Soon after Emily’s school converted back to traditional classes, I visited an algebra lesson there. The teacher was an “old-school” math teacher who had been hired to teach the traditional approach. He strode up and down at the front of the room, filling the board with mathematical methods that he explained to students. He joked occasionally and peppered his sentences with phrases such as “this is easy” and “just do this quickly.” The students liked him because of his jokes, cheery outlook, and clear explanations, and they would watch and listen carefully and then practice the methods in their books. The students had all been involved in the very public debate at the school between those

supporting a traditional math approach and those supporting the newer curriculum materials. One day when I was visiting the algebra class that the students knew as “traditional math,” I stopped and knelt by the side of one boy and asked him how he was getting on. He replied enthusiastically, “Great. I love traditional math. The teacher tells it to you and you get it.” I was about to go to another desk when the teacher came around handing tests back. The boy’s face fell as he saw a large F circled in red on the front of his test. He stared at the F, looked through his test, and turned back to me, saying, “Of course, that’s what I hate about traditional math—you think you’ve got it when you haven’t!” This afterthought, given with a wry smile, was amusing, but it also communicated something very important about the limitations of the approach that he was experiencing. Students do think that they “get it” when methods are shown to them on the board and they repeat them lots of times, but there is a huge difference between seeing something that appears to make sense and understanding it well enough to use it a few weeks or days later or in different situations. To know whether students are understanding methods as opposed to just thinking that everything makes sense, they need to be solving complex problems—not just repeating procedures with different numbers—and they need to be talking through and explaining different methods.

Another problem with the silent approach is that it gives students the wrong idea about mathematics. One of the most important parts of being mathematical is an action called

reasoning.

This involves explaining

why

something makes sense and how the different parts of a mathematical solution lead from one to another. Students who learn to reason and to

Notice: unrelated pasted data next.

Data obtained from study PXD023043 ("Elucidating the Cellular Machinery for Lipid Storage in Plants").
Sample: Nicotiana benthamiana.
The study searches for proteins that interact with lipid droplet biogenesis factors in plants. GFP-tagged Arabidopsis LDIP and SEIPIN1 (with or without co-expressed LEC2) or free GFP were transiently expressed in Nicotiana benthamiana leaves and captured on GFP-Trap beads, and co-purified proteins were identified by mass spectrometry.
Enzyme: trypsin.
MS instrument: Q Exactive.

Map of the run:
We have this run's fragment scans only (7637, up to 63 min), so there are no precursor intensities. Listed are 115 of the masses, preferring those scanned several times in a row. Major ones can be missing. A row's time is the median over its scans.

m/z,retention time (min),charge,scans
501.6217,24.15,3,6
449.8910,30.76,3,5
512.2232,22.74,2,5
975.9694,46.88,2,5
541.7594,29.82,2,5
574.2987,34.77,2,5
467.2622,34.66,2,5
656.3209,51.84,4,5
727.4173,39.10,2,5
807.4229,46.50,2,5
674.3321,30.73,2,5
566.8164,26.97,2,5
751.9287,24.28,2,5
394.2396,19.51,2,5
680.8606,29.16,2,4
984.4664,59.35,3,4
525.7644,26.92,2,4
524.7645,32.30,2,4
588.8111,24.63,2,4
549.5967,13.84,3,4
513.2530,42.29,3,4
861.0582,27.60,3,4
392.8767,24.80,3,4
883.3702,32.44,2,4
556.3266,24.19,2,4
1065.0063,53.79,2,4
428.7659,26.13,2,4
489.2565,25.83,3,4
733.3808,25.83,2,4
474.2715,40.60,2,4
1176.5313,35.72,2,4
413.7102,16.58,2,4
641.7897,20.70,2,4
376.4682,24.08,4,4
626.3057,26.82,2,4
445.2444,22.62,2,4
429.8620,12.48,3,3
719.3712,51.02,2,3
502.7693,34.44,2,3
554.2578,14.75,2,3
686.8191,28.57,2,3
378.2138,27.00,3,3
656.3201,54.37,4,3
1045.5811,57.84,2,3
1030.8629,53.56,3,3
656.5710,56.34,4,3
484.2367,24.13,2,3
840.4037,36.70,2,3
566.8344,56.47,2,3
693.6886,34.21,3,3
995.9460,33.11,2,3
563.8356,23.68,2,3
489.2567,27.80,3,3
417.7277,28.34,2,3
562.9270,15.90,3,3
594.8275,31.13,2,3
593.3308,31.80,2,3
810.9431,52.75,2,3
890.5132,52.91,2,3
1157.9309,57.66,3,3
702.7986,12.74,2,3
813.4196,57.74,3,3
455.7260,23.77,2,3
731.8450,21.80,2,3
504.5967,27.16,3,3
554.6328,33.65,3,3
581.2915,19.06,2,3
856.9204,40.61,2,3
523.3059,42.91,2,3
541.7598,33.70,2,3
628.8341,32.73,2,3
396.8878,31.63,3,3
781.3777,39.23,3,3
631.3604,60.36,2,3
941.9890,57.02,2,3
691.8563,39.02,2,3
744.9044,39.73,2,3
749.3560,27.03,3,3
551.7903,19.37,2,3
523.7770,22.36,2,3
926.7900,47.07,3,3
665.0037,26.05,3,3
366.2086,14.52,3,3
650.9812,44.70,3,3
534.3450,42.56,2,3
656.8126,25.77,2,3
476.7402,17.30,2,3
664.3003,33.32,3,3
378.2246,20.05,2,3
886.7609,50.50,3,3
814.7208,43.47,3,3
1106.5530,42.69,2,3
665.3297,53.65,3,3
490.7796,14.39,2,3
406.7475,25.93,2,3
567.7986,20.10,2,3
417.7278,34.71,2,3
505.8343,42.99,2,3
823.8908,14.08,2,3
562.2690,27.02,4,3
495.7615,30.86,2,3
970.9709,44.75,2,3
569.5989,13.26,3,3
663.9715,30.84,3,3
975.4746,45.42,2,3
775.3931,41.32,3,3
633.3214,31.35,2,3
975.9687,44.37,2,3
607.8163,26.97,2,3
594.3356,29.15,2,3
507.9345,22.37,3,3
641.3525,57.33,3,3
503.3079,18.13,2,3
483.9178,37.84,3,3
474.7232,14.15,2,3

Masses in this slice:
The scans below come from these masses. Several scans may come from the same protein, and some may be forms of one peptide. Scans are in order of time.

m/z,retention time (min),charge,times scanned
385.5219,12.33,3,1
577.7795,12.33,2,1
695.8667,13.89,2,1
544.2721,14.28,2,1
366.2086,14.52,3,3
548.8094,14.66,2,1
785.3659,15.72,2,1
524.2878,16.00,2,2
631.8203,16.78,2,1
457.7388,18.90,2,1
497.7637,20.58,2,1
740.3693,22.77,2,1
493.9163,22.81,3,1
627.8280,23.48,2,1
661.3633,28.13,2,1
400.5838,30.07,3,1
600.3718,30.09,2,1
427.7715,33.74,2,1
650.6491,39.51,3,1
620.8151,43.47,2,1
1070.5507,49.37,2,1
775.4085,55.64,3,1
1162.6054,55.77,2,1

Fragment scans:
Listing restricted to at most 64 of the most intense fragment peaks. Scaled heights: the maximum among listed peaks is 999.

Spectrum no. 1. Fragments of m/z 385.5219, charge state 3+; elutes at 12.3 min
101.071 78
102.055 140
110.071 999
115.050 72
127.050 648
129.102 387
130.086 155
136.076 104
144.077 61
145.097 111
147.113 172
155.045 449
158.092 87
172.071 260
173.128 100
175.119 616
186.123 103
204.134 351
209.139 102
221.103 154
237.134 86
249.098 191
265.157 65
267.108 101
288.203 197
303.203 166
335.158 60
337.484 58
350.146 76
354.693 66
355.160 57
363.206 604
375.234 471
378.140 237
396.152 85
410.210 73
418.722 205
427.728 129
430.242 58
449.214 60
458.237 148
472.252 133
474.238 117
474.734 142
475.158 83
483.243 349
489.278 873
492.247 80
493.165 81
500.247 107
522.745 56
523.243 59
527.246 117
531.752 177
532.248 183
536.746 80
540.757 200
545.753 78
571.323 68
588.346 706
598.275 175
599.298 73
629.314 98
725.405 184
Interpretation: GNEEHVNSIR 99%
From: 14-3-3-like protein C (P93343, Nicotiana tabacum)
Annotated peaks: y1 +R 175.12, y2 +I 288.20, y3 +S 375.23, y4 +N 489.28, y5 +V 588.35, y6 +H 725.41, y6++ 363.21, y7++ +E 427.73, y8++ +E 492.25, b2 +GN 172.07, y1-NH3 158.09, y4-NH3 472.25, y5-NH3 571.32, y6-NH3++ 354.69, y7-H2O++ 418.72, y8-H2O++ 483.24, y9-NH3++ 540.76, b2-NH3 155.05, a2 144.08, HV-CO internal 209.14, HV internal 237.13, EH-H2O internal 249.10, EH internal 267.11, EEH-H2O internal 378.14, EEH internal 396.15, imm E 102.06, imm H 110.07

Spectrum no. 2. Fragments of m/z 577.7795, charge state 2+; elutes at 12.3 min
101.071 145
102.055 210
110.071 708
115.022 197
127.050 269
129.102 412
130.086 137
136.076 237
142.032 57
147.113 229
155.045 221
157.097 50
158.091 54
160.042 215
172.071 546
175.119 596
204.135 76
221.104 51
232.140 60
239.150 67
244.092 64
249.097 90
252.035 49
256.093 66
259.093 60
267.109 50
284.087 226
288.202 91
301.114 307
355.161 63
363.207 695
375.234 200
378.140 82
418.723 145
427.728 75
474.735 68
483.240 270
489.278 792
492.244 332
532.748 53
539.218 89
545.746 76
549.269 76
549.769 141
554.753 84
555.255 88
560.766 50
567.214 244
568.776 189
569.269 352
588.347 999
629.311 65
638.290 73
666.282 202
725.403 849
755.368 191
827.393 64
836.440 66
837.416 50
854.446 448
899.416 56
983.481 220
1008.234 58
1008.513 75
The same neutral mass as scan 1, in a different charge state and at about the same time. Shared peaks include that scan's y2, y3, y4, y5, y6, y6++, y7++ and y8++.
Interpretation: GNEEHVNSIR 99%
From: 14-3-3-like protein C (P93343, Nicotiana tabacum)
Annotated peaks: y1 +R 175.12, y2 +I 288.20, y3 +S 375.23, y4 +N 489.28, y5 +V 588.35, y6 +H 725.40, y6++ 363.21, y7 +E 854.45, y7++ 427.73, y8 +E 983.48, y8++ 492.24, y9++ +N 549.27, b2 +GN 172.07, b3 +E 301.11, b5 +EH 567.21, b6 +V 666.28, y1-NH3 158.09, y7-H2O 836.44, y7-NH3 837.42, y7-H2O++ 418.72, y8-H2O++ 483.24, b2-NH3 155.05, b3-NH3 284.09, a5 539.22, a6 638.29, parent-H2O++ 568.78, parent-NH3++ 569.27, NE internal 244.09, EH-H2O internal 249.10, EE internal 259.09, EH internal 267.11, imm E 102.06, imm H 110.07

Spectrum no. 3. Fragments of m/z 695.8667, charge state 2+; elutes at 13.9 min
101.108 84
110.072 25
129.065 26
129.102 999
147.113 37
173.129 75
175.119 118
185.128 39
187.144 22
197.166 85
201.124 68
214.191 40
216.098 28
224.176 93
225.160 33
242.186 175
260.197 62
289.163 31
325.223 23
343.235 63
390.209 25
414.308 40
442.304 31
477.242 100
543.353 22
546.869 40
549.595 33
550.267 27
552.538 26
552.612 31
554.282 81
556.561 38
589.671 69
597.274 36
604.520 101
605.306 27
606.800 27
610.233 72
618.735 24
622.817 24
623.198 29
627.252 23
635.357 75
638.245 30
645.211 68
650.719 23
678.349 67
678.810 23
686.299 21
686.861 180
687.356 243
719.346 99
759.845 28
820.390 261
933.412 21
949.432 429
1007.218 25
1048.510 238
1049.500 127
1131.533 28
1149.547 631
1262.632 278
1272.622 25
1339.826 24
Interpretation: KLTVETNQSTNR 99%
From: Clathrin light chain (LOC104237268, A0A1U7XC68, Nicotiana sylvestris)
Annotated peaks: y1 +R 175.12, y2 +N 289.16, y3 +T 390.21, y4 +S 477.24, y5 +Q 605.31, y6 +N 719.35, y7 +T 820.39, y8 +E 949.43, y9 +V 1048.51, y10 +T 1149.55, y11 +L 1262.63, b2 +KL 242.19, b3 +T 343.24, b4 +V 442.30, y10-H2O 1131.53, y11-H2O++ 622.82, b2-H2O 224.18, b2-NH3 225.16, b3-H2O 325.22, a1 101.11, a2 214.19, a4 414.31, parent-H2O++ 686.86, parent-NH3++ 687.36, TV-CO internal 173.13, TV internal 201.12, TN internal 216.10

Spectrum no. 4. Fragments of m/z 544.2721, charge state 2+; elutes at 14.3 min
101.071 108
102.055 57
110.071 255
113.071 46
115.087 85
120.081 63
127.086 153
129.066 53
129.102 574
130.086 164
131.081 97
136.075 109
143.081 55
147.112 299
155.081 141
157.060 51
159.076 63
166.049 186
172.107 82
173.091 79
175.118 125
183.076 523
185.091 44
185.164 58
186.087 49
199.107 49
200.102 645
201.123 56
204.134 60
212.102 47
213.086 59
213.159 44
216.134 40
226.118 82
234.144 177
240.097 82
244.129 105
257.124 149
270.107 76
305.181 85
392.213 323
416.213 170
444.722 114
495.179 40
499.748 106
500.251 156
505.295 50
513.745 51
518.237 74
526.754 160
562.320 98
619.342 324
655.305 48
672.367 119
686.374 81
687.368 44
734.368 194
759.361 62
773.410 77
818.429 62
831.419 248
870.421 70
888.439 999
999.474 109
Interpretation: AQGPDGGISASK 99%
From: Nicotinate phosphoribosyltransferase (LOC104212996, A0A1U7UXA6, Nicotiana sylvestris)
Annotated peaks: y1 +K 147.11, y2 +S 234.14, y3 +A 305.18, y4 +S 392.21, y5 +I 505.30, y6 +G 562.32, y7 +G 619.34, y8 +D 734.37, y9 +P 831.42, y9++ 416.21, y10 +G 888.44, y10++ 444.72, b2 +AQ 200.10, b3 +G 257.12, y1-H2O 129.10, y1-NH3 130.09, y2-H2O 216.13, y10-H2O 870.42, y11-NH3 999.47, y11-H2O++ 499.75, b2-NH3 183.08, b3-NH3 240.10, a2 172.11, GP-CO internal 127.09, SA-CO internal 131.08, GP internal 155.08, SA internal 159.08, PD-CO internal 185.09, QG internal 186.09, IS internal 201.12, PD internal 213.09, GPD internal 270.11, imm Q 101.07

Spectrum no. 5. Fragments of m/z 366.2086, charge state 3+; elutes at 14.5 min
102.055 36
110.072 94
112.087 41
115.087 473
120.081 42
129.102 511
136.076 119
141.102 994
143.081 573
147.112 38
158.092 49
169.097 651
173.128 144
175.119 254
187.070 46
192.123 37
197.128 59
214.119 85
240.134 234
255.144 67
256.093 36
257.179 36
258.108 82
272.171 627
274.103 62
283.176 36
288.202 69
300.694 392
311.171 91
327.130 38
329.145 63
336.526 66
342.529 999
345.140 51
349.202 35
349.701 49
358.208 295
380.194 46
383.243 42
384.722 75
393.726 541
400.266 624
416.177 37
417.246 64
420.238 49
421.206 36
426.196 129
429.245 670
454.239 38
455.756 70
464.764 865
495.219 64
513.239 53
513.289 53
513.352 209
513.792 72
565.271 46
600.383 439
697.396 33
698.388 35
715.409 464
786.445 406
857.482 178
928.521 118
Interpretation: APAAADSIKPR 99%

justify

their solutions are also learning that mathematics is about making sense. Reasoning is central to the discipline of mathematics. Scientists work to prove or disprove theories by finding new cases, but mathematicians prove their work through reasoning. Mathematicians make logically connected statements and reason their way to a proof. When parents ask me why their children should “waste time” in class “explaining their work” when they “know the answers,” I tell them that they need to explain their work because this is the most mathematical of acts. If students are not reasoning, then they are not thinking and working mathematically. Whenever students offer a solution to a math problem, they should know why the solution is appropriate, and they should draw from mathematical rules and principles when they justify the solution rather than just saying that a textbook or a teacher told them it was right. Reasoning and justifying are both critical acts, and it is very difficult to engage in them without talking. If students are to learn that being mathematical involves making sense of their work and being able to explain it to someone else, justifying the different moves, then they need to talk to one another and to their teacher.

Another reason that talking is so critical in mathematics classrooms is that when students discuss mathematics, they come to know that the subject is more than a collection of rules and methods set out in books—they realize that mathematics is a subject that they can have their own ideas about, a subject that can invoke different perspectives and methods, and a subject that is connected through organizing concepts and themes. This is important for all learners but perhaps none more so than adolescents. If young people are asked to work in silence and they are not asked to offer their own ideas and perspectives, they often feel disempowered and disenfranchised, ultimately choosing to leave mathematics even when they have performed well.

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When students are asked to give their ideas on mathematical problems, they feel that they are using their intellect and that they have responsibility for the direction of their work, which is extremely important for young people.

YanLev

Mathematical discussions are also an excellent resource for student understanding. When students explain and justify their work to each other, they get to hear each other’s explanations, and there are times when students are much more able to understand an explanation from another student than from a teacher. The students who are talking are able to gain deeper understanding through explaining their work, and the ones listening are given greater access to understanding. One of the reasons for this is that when we verbalize mathematical thoughts, we need to reconstruct them in our minds, and then when others react to them, we reconstruct them again. This act of reconstruction deepens understanding.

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When we work on mathematics in solitude, there is only one opportunity to understand the mathematics. Of course, discussions need to be organized well. I will explain in later chapters how successful discussions are managed.